In addition to these there are also several other theorectical options such as an all diesel (CODAD) plant and/or a Combined Diesel and Gas Turbine (CODAG) plants however, although large diesels were in service commercially at that time it's not clear that diesels of adequate size existed in naval service at that time for an all diesel plant, or that reduction gear technology would support a CODAG plant at that time.  Specifically, if you look at the Lt Ship Wt Estimating sheet you'll see that the current data I have for diesel plants don't go much above 10,000 to 12,000 kW and I don't believe that I have any CODAG plants shown.

If we were to select a single-shaft COGAG plant then one option would be to use 2 LM 2500 engines which would provide a total installed power of 30,600 kW (41,000 hp).  Alternately, if we were to develop a similar plant based around the Olympus gas turbines, total installed power would be 32,500 kW (43,600 hp).  Either plant would likely be large enough to propel the ship to 28+ kts, though each appears to be too small to provide enough power to propel the ship to 30 kts.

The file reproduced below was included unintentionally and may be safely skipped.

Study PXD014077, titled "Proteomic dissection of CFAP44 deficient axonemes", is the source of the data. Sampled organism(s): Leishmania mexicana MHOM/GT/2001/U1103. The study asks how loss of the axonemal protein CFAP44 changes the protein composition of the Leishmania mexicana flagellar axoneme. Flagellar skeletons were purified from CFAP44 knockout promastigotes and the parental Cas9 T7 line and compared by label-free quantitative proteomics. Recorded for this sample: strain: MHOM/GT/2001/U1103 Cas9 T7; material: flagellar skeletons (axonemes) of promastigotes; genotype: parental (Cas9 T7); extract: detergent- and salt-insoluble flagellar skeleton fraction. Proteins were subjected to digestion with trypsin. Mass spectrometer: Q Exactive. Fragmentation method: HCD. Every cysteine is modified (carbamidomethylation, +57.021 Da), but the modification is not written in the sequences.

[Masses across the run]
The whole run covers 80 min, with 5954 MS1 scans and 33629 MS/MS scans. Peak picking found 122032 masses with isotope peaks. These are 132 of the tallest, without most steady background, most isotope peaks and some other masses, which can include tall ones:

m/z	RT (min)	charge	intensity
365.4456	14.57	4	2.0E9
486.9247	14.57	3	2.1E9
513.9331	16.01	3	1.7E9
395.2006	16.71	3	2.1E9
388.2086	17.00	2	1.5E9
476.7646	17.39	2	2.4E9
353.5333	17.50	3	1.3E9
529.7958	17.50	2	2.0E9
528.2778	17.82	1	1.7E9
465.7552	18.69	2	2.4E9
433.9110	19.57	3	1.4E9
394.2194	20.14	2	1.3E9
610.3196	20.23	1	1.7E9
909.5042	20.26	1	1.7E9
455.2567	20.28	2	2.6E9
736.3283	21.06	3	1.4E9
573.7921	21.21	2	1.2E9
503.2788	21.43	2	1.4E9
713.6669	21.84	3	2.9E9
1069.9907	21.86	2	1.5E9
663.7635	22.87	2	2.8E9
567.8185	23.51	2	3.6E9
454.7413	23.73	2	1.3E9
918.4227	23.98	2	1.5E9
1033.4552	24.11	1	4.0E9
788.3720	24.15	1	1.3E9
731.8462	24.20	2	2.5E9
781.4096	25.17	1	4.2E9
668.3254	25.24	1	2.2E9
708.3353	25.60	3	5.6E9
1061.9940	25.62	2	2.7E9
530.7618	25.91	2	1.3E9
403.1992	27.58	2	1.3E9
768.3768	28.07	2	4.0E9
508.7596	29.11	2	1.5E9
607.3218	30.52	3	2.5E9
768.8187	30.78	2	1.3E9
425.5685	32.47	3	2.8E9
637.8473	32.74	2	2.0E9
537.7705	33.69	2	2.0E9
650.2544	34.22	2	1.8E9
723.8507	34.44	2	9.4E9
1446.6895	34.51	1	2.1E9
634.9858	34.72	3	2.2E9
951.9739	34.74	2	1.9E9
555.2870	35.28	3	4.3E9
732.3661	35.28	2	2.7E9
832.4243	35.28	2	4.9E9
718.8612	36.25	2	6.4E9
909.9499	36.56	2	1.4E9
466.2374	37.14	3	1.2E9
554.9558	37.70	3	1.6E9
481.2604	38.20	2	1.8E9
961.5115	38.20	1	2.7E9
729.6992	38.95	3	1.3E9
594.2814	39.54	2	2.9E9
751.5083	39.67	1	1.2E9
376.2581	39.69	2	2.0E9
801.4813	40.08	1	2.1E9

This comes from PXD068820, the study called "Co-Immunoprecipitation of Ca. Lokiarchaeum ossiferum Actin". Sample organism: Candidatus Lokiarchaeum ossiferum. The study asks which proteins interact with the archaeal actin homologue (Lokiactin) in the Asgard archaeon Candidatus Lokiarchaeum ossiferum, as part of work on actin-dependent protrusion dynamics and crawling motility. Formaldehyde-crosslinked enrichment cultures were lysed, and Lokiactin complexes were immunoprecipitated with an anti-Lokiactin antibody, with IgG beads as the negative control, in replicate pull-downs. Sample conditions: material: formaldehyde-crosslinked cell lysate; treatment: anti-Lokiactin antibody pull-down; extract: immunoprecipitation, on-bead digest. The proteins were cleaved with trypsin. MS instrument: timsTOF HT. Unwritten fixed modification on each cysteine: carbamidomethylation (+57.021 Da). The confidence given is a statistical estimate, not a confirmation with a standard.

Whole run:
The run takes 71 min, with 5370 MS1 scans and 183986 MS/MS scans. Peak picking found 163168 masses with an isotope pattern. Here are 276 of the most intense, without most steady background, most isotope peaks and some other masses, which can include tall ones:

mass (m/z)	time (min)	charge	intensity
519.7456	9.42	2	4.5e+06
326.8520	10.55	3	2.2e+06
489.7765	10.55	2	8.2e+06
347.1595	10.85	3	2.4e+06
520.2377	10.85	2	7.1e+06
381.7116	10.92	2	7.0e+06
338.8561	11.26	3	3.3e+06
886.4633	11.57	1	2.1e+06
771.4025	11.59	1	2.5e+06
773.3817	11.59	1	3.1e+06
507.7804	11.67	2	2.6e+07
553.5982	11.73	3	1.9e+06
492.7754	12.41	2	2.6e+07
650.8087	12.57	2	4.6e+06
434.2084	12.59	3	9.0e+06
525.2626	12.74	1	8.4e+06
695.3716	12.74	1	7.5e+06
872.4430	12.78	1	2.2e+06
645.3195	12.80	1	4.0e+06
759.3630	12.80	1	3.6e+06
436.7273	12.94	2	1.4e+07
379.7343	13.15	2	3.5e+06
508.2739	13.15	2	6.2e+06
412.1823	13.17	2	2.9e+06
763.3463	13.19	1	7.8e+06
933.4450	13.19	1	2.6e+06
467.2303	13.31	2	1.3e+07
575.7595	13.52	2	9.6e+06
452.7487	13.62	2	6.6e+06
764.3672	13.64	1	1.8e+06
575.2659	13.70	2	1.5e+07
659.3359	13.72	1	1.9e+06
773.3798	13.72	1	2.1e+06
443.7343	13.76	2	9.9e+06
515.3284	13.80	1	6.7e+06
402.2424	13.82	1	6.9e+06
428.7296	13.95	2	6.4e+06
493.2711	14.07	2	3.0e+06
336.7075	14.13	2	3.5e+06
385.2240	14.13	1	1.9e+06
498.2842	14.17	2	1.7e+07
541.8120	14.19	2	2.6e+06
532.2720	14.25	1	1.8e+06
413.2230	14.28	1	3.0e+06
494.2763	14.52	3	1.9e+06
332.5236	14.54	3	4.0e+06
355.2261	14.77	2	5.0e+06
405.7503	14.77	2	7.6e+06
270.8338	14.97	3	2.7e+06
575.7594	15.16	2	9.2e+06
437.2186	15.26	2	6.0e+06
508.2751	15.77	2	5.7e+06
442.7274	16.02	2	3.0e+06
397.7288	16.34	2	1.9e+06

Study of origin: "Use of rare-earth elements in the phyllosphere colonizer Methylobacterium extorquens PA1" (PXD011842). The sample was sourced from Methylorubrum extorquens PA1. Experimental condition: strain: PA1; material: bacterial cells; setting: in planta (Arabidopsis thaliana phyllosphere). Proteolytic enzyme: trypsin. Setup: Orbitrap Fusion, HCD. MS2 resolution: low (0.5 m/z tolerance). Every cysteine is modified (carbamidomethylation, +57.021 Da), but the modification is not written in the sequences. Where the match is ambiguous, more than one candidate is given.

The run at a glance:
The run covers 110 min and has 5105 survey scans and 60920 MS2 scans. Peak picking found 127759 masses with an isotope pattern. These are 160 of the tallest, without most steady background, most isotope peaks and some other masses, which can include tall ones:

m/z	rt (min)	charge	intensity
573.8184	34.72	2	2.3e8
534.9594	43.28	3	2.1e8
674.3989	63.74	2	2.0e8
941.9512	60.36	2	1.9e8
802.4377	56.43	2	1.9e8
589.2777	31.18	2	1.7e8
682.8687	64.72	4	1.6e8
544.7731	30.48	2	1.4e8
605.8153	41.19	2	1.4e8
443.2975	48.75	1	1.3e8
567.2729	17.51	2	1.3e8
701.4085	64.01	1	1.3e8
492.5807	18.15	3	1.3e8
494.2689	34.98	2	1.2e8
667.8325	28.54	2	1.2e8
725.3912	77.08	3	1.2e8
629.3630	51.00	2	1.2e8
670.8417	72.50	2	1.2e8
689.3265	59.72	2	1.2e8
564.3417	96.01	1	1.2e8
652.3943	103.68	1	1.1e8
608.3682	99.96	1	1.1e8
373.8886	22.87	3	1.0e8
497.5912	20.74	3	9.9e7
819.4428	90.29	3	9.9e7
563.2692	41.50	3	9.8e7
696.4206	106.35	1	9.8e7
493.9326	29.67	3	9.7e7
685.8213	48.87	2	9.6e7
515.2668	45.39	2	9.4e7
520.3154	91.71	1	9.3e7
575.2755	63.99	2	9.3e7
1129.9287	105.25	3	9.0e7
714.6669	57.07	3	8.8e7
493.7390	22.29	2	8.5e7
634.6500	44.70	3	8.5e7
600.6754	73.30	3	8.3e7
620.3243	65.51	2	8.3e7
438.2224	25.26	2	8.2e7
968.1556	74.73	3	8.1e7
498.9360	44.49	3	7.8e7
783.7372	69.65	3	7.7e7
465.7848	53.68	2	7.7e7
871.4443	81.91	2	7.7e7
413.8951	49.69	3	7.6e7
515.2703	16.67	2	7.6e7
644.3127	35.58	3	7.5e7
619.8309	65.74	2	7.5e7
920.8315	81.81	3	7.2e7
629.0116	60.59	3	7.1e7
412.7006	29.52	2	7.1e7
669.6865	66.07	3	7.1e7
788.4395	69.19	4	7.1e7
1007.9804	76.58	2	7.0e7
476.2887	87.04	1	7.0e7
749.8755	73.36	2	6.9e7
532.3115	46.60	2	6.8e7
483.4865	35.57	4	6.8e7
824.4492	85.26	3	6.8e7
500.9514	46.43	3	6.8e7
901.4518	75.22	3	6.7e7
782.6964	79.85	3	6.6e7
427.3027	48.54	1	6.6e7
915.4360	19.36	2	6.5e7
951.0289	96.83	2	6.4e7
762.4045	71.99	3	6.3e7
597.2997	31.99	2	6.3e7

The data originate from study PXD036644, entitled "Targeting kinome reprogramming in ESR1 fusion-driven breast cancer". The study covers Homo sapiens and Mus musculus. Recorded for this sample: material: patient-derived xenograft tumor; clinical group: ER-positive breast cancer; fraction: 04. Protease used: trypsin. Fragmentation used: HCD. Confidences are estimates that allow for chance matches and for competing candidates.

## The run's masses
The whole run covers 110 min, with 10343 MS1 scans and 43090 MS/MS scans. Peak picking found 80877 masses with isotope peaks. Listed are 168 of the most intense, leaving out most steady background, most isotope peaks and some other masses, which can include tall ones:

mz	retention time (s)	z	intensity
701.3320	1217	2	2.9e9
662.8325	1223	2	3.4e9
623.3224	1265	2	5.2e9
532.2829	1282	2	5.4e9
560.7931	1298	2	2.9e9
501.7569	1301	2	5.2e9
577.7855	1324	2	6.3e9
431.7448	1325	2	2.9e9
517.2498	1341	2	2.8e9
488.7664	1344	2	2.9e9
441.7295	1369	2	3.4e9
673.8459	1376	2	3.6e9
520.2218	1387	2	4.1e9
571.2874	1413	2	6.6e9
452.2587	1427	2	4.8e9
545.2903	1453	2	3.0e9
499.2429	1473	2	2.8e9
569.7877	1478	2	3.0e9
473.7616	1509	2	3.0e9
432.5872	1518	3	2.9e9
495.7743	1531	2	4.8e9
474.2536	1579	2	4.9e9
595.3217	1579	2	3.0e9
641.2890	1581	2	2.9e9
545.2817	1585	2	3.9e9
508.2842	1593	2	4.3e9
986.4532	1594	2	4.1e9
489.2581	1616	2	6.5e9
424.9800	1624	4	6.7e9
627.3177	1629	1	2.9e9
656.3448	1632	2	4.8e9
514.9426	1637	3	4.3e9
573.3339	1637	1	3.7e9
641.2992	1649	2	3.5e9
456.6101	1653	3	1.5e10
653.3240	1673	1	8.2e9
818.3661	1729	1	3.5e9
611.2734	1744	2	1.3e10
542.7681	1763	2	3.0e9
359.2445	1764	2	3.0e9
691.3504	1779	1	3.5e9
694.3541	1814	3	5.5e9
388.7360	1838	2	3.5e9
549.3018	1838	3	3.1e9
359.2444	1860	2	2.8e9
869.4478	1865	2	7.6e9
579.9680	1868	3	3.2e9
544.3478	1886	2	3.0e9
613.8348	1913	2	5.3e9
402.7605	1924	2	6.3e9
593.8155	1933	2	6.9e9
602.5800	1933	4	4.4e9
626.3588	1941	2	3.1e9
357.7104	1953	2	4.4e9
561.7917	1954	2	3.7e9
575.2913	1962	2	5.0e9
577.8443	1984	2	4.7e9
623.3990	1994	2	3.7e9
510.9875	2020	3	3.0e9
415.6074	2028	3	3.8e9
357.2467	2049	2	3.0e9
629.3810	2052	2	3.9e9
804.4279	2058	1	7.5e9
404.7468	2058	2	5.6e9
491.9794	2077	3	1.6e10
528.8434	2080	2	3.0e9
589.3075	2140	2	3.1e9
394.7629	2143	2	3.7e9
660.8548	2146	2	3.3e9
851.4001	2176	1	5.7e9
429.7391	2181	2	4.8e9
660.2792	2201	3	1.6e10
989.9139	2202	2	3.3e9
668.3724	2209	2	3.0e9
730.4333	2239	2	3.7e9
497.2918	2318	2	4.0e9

Overall, in the current weight calculations I've been looking at, because I haven't gone into detail on powerplant configuration, as I noted above a 38,000 kW COGAG plant is treated more or less as just a larger version of a 30,000 kW plant though it is not clear how a 38,000 kW (51,000 hp) COGAG plant could be easily configured from the specific engines available in the mid-1970's time frame.  Nor is it clear whether it would be possible to make an all diesel plant in this size range during that time period.  As such, although you could easily run the calcs for a mid-1970's era FFG 7 style ship assuming a 38,000 kW (51,000 hp) COGAG or CODAD (or even CODAG) plant, in reality it might not really be all that realistic a design.